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Burnley: The new Mumbai?

Is the end nigh for Indian tech support? A British telecommunications company is moving one of its call centers from Mumbai to Burnley, 21 miles north of Manchester, to cut costs. New Call Telecom chief executive Nigel Eastwood explains the decision:

Salaries in India aren't that cheap any more. Add to that the costs of us flying out there, hotels and software, and the costs are at an absolute parity.

In the UK we will pay workers the minimum wage. Given the current economic environment, we will get good "sticky" employees who will also receive bonuses linked to performance.

With rents as low as £4 per square foot, prices for commercial real estate in Burnley are reportedly on par with those in Mumbai. Residential prices are similarly affordable; data from the property website Mouseprice indicates that four of the five most affordable streets in England and Wales are located in Burnley, a former mill town struggling with high unemployment. Meanwhile, salaries in the IT outsourcing industry in India are set to rise 11.9 percent in the upcoming year, and some business process outsourcing leaders in India have already admitted that, with unemployment high throughout the West, India's competitive advantage in call centers is shrinking.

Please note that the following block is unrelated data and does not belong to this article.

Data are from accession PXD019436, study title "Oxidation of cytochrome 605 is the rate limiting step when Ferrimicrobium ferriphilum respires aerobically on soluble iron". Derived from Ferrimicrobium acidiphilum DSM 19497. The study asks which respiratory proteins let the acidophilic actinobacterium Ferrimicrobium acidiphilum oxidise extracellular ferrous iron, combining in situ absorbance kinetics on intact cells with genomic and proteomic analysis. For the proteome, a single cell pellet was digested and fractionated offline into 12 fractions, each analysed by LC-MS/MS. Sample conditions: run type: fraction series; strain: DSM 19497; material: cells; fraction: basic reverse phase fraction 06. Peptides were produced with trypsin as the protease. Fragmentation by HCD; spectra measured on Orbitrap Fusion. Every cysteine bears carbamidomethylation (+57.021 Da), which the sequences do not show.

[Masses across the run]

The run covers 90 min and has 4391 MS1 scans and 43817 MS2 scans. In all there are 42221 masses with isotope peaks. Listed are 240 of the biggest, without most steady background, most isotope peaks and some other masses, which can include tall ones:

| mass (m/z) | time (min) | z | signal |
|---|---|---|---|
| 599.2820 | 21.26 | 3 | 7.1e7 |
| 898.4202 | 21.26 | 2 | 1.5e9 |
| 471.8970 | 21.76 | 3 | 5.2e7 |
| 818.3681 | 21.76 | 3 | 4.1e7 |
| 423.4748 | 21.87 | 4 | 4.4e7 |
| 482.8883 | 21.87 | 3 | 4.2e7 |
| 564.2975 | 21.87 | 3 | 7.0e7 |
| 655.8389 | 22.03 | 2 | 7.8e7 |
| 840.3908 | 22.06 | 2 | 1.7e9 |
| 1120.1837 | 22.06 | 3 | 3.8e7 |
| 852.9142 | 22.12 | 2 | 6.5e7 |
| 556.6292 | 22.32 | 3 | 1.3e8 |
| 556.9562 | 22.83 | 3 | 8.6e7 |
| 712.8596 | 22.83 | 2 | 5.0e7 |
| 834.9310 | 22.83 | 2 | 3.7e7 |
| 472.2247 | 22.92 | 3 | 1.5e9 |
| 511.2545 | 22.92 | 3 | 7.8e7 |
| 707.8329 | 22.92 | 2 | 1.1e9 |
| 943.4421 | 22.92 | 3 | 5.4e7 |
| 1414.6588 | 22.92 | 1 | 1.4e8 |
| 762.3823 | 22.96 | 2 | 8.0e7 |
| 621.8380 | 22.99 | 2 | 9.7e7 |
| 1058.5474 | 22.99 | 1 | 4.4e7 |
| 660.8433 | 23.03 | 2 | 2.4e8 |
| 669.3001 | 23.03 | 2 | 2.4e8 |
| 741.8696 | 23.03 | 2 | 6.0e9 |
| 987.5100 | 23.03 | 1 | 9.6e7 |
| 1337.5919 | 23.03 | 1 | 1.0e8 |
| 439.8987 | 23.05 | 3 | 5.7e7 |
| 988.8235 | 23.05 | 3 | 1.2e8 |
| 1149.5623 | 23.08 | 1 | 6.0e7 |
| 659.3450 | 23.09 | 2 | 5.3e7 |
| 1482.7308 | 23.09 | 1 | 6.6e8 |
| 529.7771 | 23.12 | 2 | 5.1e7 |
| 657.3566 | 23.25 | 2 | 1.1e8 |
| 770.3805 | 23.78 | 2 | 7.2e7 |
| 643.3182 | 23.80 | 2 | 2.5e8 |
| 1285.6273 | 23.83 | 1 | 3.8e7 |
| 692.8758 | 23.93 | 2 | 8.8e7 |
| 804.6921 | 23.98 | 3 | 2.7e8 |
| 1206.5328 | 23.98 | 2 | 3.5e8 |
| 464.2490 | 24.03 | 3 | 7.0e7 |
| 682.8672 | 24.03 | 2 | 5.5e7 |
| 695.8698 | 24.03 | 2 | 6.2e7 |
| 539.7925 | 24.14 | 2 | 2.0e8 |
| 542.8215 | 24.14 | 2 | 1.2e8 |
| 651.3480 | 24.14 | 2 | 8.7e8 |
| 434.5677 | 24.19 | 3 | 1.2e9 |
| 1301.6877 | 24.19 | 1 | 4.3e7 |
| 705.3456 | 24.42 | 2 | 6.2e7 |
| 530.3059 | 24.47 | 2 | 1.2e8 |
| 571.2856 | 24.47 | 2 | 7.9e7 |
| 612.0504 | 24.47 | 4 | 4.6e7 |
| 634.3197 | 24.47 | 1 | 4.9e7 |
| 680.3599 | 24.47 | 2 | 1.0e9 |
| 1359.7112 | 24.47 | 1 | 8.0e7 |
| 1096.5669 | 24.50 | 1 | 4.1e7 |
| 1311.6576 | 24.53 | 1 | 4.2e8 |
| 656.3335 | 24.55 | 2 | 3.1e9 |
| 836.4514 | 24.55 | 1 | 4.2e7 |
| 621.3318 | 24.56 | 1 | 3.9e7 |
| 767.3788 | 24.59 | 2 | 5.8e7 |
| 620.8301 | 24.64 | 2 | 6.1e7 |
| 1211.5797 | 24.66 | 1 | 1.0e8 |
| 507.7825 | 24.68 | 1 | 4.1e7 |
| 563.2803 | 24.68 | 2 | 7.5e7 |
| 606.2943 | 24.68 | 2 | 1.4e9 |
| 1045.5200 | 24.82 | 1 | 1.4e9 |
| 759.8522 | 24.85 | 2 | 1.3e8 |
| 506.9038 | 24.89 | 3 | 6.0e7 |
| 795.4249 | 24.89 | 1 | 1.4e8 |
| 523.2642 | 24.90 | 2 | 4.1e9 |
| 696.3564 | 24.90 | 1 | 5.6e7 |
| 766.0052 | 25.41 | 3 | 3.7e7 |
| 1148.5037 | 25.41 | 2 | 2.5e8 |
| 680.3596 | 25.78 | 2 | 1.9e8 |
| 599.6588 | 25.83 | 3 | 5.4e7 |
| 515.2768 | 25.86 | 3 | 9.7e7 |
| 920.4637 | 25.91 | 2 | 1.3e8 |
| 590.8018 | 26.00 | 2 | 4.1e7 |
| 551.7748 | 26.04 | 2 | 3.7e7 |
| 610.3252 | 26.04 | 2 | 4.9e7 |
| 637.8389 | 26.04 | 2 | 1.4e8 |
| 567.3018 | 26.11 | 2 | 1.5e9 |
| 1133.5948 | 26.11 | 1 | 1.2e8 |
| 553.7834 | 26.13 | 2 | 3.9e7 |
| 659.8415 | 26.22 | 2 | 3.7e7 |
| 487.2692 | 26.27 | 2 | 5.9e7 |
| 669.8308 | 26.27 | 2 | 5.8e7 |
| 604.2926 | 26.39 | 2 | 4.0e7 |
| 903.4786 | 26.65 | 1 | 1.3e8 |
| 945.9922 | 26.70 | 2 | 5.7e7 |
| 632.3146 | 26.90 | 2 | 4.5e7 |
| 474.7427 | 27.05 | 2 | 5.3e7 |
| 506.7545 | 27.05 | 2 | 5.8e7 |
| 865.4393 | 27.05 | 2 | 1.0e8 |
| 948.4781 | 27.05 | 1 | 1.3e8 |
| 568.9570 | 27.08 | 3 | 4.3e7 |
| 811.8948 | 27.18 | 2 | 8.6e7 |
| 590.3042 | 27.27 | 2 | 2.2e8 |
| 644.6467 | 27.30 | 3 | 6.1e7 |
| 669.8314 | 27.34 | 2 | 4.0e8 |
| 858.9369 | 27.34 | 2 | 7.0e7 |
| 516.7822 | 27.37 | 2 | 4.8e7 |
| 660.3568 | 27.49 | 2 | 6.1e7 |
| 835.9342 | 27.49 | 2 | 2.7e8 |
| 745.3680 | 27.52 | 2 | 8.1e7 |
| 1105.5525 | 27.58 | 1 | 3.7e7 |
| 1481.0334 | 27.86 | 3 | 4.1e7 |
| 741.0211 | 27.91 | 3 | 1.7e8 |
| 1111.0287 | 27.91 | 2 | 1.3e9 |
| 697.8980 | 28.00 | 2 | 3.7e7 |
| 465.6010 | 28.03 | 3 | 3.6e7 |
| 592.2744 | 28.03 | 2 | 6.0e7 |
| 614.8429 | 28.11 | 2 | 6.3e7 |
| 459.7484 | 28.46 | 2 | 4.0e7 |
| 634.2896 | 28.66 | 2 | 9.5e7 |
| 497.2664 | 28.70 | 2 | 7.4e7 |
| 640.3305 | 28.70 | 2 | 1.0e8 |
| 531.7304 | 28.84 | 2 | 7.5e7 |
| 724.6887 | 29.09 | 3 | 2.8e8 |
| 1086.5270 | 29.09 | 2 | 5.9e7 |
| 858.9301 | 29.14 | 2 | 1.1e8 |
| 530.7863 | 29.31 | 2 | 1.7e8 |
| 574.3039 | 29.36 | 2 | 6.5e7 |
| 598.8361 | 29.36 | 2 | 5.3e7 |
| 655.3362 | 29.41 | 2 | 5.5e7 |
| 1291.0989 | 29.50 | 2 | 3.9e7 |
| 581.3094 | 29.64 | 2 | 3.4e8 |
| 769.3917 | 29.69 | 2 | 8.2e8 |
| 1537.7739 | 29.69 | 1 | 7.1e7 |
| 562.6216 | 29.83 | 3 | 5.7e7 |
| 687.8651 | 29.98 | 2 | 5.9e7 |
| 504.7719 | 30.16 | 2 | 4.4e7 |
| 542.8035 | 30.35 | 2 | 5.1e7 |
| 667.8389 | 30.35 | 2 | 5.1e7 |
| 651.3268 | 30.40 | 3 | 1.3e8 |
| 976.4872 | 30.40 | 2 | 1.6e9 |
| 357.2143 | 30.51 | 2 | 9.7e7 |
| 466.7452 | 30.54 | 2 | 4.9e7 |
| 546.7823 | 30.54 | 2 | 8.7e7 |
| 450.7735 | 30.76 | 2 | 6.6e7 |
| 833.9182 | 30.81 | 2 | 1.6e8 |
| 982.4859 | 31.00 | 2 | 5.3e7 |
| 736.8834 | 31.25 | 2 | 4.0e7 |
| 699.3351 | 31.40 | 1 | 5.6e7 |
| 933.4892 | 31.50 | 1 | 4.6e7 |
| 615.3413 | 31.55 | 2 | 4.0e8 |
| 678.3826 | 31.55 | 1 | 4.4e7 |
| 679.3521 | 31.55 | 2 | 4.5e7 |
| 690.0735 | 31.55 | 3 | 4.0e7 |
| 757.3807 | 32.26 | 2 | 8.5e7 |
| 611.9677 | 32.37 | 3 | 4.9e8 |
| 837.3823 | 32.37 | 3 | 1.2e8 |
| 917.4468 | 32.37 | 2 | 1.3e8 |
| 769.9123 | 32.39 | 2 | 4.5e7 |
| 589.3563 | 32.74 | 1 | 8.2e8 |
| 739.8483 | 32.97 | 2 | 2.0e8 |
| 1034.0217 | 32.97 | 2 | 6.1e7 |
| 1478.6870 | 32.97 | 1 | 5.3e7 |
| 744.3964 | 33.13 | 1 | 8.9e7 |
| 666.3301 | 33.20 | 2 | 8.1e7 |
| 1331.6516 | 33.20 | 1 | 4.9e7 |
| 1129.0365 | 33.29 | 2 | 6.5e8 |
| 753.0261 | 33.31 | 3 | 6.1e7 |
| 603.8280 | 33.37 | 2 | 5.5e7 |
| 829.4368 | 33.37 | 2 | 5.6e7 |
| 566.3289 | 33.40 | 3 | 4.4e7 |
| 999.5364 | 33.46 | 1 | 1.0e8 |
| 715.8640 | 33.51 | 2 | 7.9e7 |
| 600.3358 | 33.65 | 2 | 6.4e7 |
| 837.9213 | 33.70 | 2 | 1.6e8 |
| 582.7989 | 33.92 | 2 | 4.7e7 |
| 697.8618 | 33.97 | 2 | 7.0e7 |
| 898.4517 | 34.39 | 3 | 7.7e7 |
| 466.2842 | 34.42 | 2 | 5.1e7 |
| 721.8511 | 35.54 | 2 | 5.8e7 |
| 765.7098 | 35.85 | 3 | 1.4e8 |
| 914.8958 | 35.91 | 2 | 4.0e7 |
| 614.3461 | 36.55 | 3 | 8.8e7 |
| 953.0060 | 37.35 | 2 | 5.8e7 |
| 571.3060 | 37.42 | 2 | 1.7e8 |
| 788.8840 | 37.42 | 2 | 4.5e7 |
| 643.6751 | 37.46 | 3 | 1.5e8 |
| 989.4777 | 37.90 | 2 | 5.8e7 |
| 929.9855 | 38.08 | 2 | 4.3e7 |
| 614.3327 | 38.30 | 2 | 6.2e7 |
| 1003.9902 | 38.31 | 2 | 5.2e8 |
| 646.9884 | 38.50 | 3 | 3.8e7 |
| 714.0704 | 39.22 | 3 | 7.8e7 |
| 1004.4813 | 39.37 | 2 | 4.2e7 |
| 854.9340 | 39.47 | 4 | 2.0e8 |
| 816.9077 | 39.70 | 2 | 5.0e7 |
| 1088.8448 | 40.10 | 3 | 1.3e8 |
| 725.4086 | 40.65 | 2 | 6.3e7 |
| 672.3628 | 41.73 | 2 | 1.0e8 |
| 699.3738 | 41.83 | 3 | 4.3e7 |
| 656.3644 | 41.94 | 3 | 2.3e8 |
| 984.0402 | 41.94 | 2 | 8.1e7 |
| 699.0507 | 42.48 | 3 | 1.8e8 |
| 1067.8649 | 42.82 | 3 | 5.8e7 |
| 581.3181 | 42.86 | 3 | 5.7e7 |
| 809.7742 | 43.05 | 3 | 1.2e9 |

Eastwood also notes that using British staff should make call handling more efficient as well, because British customers will find compatriots easier to understand. Although the rest of the world may beg to differ on that one.

Christopher Furlong/Getty Images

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Switzerland's anti-PowerPoint party

Finally, a party I can get behind:

The party is called the APPP. Yes, the Anti-PowerPoint Party. It's an organization that has, at its core, the firm belief that the Microsoft presentation software is a waste of fine Swiss resources.

Indeed, it believes that PowerPoint costs Switzerland 2.1 billion Swiss Francs (about $2.5 billion) every year. You will, no doubt, be desperate to learn of its mathematical model. Well, it says 11 percent of Swiss people have to attend PowerPoint presentations on average twice a week. At each of these presentations is a minimum of 10 people.

As Tom Ricks has reported, if such a movement were imported to the United States, it would have the enthusiastic backing of some of our top military commanders

Hat tip: Felix Salmon